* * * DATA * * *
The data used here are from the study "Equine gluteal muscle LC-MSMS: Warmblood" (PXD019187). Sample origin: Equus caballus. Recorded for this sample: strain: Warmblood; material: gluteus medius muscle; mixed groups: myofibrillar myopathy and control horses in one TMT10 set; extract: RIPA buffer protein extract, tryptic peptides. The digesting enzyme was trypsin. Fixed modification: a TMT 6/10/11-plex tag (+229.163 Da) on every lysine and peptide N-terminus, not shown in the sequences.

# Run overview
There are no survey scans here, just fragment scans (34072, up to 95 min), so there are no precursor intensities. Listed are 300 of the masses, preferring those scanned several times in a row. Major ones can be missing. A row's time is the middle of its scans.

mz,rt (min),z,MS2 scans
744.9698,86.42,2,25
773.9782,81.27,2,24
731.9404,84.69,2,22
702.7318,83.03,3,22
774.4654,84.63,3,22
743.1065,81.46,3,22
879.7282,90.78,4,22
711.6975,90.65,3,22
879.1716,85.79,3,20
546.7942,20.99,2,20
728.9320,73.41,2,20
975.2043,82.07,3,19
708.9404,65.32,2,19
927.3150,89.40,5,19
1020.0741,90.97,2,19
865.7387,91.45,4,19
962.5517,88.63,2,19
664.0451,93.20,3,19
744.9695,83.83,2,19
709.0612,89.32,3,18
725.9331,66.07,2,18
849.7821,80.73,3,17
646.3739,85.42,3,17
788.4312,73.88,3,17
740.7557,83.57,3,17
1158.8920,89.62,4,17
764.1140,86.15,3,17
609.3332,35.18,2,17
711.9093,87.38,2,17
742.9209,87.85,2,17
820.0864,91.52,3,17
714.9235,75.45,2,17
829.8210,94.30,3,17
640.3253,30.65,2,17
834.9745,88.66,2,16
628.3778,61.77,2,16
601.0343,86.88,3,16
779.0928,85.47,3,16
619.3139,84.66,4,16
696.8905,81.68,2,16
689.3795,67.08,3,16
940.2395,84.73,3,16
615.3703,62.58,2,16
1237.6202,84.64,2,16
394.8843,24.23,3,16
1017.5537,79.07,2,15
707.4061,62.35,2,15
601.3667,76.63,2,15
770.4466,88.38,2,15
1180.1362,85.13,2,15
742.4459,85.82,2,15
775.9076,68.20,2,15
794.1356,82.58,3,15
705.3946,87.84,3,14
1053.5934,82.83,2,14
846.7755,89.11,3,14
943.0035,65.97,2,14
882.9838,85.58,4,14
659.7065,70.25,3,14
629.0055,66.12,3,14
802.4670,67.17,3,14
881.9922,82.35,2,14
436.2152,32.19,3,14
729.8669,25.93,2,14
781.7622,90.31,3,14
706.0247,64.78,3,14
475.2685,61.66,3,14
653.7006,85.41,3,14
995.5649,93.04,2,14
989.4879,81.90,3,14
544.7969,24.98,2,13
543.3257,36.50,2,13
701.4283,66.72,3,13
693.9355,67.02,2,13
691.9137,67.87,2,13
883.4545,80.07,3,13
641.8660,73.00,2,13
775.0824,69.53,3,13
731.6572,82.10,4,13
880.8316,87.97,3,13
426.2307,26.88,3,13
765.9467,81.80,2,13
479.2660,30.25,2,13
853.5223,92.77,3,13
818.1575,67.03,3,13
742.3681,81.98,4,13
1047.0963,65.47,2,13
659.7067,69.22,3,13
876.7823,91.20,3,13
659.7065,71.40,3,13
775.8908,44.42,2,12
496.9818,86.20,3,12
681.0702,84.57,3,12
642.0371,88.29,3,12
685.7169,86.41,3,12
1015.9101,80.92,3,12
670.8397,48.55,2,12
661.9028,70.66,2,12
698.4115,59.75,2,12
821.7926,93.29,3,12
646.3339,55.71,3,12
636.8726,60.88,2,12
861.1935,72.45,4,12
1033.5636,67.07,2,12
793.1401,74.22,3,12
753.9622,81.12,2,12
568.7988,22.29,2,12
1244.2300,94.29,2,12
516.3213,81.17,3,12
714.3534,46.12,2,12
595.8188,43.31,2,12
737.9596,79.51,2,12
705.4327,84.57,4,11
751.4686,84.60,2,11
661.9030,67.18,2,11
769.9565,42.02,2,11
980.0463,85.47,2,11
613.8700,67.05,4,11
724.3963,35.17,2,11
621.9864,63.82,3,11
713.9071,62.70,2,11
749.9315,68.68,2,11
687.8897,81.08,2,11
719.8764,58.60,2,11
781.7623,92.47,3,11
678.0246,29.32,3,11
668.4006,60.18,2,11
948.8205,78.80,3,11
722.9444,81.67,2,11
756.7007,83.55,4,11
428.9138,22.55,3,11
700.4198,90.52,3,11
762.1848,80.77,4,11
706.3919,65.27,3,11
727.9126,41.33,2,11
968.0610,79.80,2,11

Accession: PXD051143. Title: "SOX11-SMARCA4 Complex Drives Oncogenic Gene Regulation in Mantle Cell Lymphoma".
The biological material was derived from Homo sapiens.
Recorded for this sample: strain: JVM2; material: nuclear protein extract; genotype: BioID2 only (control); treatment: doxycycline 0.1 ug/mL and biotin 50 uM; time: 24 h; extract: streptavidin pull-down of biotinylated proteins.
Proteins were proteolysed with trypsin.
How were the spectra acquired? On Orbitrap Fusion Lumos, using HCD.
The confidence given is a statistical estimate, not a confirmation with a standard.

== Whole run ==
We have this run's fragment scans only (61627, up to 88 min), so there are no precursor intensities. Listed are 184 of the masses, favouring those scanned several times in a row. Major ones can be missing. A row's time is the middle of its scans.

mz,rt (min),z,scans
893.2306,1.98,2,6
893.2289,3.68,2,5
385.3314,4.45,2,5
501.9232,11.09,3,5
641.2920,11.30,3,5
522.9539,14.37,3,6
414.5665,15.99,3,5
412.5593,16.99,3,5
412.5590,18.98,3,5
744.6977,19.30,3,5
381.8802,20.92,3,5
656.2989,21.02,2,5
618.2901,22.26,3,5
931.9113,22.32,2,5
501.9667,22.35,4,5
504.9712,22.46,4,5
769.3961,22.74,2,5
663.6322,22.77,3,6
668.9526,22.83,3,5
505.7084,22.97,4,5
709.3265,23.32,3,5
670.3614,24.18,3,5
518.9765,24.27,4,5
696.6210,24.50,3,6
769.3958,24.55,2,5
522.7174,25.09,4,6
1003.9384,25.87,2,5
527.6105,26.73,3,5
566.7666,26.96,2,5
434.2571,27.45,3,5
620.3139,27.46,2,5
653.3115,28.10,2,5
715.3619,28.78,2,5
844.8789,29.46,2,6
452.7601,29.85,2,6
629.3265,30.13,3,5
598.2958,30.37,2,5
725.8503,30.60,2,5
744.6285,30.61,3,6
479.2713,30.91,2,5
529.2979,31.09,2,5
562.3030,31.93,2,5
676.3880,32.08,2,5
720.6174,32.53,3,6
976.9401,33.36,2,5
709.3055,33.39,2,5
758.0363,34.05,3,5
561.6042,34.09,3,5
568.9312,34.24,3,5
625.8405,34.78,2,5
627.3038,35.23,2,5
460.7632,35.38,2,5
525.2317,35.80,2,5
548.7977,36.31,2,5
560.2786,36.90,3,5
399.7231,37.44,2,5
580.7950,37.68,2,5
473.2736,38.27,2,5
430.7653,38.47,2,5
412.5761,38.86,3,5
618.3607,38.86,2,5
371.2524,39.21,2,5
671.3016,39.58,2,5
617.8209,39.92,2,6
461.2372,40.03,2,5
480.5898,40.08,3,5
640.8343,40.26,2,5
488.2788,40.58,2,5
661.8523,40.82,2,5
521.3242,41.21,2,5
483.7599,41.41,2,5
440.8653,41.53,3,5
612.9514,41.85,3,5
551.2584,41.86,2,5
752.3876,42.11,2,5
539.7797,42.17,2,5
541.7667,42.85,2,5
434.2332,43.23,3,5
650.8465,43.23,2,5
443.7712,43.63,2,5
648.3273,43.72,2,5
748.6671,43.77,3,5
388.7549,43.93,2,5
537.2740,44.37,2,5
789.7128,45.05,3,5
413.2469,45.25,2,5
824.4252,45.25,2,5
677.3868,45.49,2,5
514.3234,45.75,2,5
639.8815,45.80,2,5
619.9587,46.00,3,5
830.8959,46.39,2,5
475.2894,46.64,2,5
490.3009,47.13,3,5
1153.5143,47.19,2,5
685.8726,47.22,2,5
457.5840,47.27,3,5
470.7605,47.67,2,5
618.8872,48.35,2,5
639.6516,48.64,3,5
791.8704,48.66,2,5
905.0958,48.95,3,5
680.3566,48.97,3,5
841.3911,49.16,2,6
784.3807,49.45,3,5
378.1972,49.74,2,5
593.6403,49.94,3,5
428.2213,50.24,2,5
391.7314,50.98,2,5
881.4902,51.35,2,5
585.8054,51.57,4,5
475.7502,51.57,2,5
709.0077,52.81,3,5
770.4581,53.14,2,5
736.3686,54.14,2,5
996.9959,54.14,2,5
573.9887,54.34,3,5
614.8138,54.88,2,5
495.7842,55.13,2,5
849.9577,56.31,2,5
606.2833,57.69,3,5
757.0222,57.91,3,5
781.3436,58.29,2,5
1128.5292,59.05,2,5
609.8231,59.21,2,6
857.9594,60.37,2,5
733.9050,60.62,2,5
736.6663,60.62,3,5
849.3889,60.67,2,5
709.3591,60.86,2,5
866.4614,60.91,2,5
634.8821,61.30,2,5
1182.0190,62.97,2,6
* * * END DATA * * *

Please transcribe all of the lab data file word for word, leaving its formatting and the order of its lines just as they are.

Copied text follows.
The data used here are from the study "Equine gluteal muscle LC-MSMS: Warmblood" (PXD019187). Sample origin: Equus caballus. Recorded for this sample: strain: Warmblood; material: gluteus medius muscle; mixed groups: myofibrillar myopathy and control horses in one TMT10 set; extract: RIPA buffer protein extract, tryptic peptides. The digesting enzyme was trypsin. Fixed modification: a TMT 6/10/11-plex tag (+229.163 Da) on every lysine and peptide N-terminus, not shown in the sequences.

# Run overview
There are no survey scans here, just fragment scans (34072, up to 95 min), so there are no precursor intensities. Listed are 300 of the masses, preferring those scanned several times in a row. Major ones can be missing. A row's time is the middle of its scans.

mz,rt (min),z,MS2 scans
744.9698,86.42,2,25
773.9782,81.27,2,24
731.9404,84.69,2,22
702.7318,83.03,3,22
774.4654,84.63,3,22
743.1065,81.46,3,22
879.7282,90.78,4,22
711.6975,90.65,3,22
879.1716,85.79,3,20
546.7942,20.99,2,20
728.9320,73.41,2,20
975.2043,82.07,3,19
708.9404,65.32,2,19
927.3150,89.40,5,19
1020.0741,90.97,2,19
865.7387,91.45,4,19
962.5517,88.63,2,19
664.0451,93.20,3,19
744.9695,83.83,2,19
709.0612,89.32,3,18
725.9331,66.07,2,18
849.7821,80.73,3,17
646.3739,85.42,3,17
788.4312,73.88,3,17
740.7557,83.57,3,17
1158.8920,89.62,4,17
764.1140,86.15,3,17
609.3332,35.18,2,17
711.9093,87.38,2,17
742.9209,87.85,2,17
820.0864,91.52,3,17
714.9235,75.45,2,17
829.8210,94.30,3,17
640.3253,30.65,2,17
834.9745,88.66,2,16
628.3778,61.77,2,16
601.0343,86.88,3,16
779.0928,85.47,3,16
619.3139,84.66,4,16
696.8905,81.68,2,16
689.3795,67.08,3,16
940.2395,84.73,3,16
615.3703,62.58,2,16
1237.6202,84.64,2,16
394.8843,24.23,3,16
1017.5537,79.07,2,15
707.4061,62.35,2,15
601.3667,76.63,2,15
770.4466,88.38,2,15
1180.1362,85.13,2,15
742.4459,85.82,2,15
775.9076,68.20,2,15
794.1356,82.58,3,15
705.3946,87.84,3,14
1053.5934,82.83,2,14
846.7755,89.11,3,14
943.0035,65.97,2,14
882.9838,85.58,4,14
659.7065,70.25,3,14
629.0055,66.12,3,14
802.4670,67.17,3,14
881.9922,82.35,2,14
436.2152,32.19,3,14
729.8669,25.93,2,14
781.7622,90.31,3,14
706.0247,64.78,3,14
475.2685,61.66,3,14
653.7006,85.41,3,14
995.5649,93.04,2,14
989.4879,81.90,3,14
544.7969,24.98,2,13
543.3257,36.50,2,13
701.4283,66.72,3,13
693.9355,67.02,2,13
691.9137,67.87,2,13
883.4545,80.07,3,13
641.8660,73.00,2,13
775.0824,69.53,3,13
731.6572,82.10,4,13
880.8316,87.97,3,13
426.2307,26.88,3,13
765.9467,81.80,2,13
479.2660,30.25,2,13
853.5223,92.77,3,13
818.1575,67.03,3,13
742.3681,81.98,4,13
1047.0963,65.47,2,13
659.7067,69.22,3,13
876.7823,91.20,3,13
659.7065,71.40,3,13
775.8908,44.42,2,12
496.9818,86.20,3,12
681.0702,84.57,3,12
642.0371,88.29,3,12
685.7169,86.41,3,12
1015.9101,80.92,3,12
670.8397,48.55,2,12
661.9028,70.66,2,12
698.4115,59.75,2,12
821.7926,93.29,3,12
646.3339,55.71,3,12
636.8726,60.88,2,12
861.1935,72.45,4,12
1033.5636,67.07,2,12
793.1401,74.22,3,12
753.9622,81.12,2,12
568.7988,22.29,2,12
1244.2300,94.29,2,12
516.3213,81.17,3,12
714.3534,46.12,2,12
595.8188,43.31,2,12
737.9596,79.51,2,12
705.4327,84.57,4,11
751.4686,84.60,2,11
661.9030,67.18,2,11
769.9565,42.02,2,11
980.0463,85.47,2,11
613.8700,67.05,4,11
724.3963,35.17,2,11
621.9864,63.82,3,11
713.9071,62.70,2,11
749.9315,68.68,2,11
687.8897,81.08,2,11
719.8764,58.60,2,11
781.7623,92.47,3,11
678.0246,29.32,3,11
668.4006,60.18,2,11
948.8205,78.80,3,11
722.9444,81.67,2,11
756.7007,83.55,4,11
428.9138,22.55,3,11
700.4198,90.52,3,11
762.1848,80.77,4,11
706.3919,65.27,3,11
727.9126,41.33,2,11
968.0610,79.80,2,11

Accession: PXD051143. Title: "SOX11-SMARCA4 Complex Drives Oncogenic Gene Regulation in Mantle Cell Lymphoma".
The biological material was derived from Homo sapiens.
Recorded for this sample: strain: JVM2; material: nuclear protein extract; genotype: BioID2 only (control); treatment: doxycycline 0.1 ug/mL and biotin 50 uM; time: 24 h; extract: streptavidin pull-down of biotinylated proteins.
Proteins were proteolysed with trypsin.
How were the spectra acquired? On Orbitrap Fusion Lumos, using HCD.
The confidence given is a statistical estimate, not a confirmation with a standard.

== Whole run ==
We have this run's fragment scans only (61627, up to 88 min), so there are no precursor intensities. Listed are 184 of the masses, favouring those scanned several times in a row. Major ones can be missing. A row's time is the middle of its scans.

mz,rt (min),z,scans
893.2306,1.98,2,6
893.2289,3.68,2,5
385.3314,4.45,2,5
501.9232,11.09,3,5
641.2920,11.30,3,5
522.9539,14.37,3,6
414.5665,15.99,3,5
412.5593,16.99,3,5
412.5590,18.98,3,5
744.6977,19.30,3,5
381.8802,20.92,3,5
656.2989,21.02,2,5
618.2901,22.26,3,5
931.9113,22.32,2,5
501.9667,22.35,4,5
504.9712,22.46,4,5
769.3961,22.74,2,5
663.6322,22.77,3,6
668.9526,22.83,3,5
505.7084,22.97,4,5
709.3265,23.32,3,5
670.3614,24.18,3,5
518.9765,24.27,4,5
696.6210,24.50,3,6
769.3958,24.55,2,5
522.7174,25.09,4,6
1003.9384,25.87,2,5
527.6105,26.73,3,5
566.7666,26.96,2,5
434.2571,27.45,3,5
620.3139,27.46,2,5
653.3115,28.10,2,5
715.3619,28.78,2,5
844.8789,29.46,2,6
452.7601,29.85,2,6
629.3265,30.13,3,5
598.2958,30.37,2,5
725.8503,30.60,2,5
744.6285,30.61,3,6
479.2713,30.91,2,5
529.2979,31.09,2,5
562.3030,31.93,2,5
676.3880,32.08,2,5
720.6174,32.53,3,6
976.9401,33.36,2,5
709.3055,33.39,2,5
758.0363,34.05,3,5
561.6042,34.09,3,5
568.9312,34.24,3,5
625.8405,34.78,2,5
627.3038,35.23,2,5
460.7632,35.38,2,5
525.2317,35.80,2,5
548.7977,36.31,2,5
560.2786,36.90,3,5
399.7231,37.44,2,5
580.7950,37.68,2,5
473.2736,38.27,2,5
430.7653,38.47,2,5
412.5761,38.86,3,5
618.3607,38.86,2,5
371.2524,39.21,2,5
671.3016,39.58,2,5
617.8209,39.92,2,6
461.2372,40.03,2,5
480.5898,40.08,3,5
640.8343,40.26,2,5
488.2788,40.58,2,5
661.8523,40.82,2,5
521.3242,41.21,2,5
483.7599,41.41,2,5
440.8653,41.53,3,5
612.9514,41.85,3,5
551.2584,41.86,2,5
752.3876,42.11,2,5
539.7797,42.17,2,5
541.7667,42.85,2,5
434.2332,43.23,3,5
650.8465,43.23,2,5
443.7712,43.63,2,5
648.3273,43.72,2,5
748.6671,43.77,3,5
388.7549,43.93,2,5
537.2740,44.37,2,5
789.7128,45.05,3,5
413.2469,45.25,2,5
824.4252,45.25,2,5
677.3868,45.49,2,5
514.3234,45.75,2,5
639.8815,45.80,2,5
619.9587,46.00,3,5
830.8959,46.39,2,5
475.2894,46.64,2,5
490.3009,47.13,3,5
1153.5143,47.19,2,5
685.8726,47.22,2,5
457.5840,47.27,3,5
470.7605,47.67,2,5
618.8872,48.35,2,5
639.6516,48.64,3,5
791.8704,48.66,2,5
905.0958,48.95,3,5
680.3566,48.97,3,5
841.3911,49.16,2,6
784.3807,49.45,3,5
378.1972,49.74,2,5
593.6403,49.94,3,5
428.2213,50.24,2,5
391.7314,50.98,2,5
881.4902,51.35,2,5
585.8054,51.57,4,5
475.7502,51.57,2,5
709.0077,52.81,3,5
770.4581,53.14,2,5
736.3686,54.14,2,5
996.9959,54.14,2,5
573.9887,54.34,3,5
614.8138,54.88,2,5
495.7842,55.13,2,5
849.9577,56.31,2,5
606.2833,57.69,3,5
757.0222,57.91,3,5
781.3436,58.29,2,5
1128.5292,59.05,2,5
609.8231,59.21,2,6
857.9594,60.37,2,5
733.9050,60.62,2,5
736.6663,60.62,3,5
849.3889,60.67,2,5
709.3591,60.86,2,5
866.4614,60.91,2,5
634.8821,61.30,2,5
1182.0190,62.97,2,6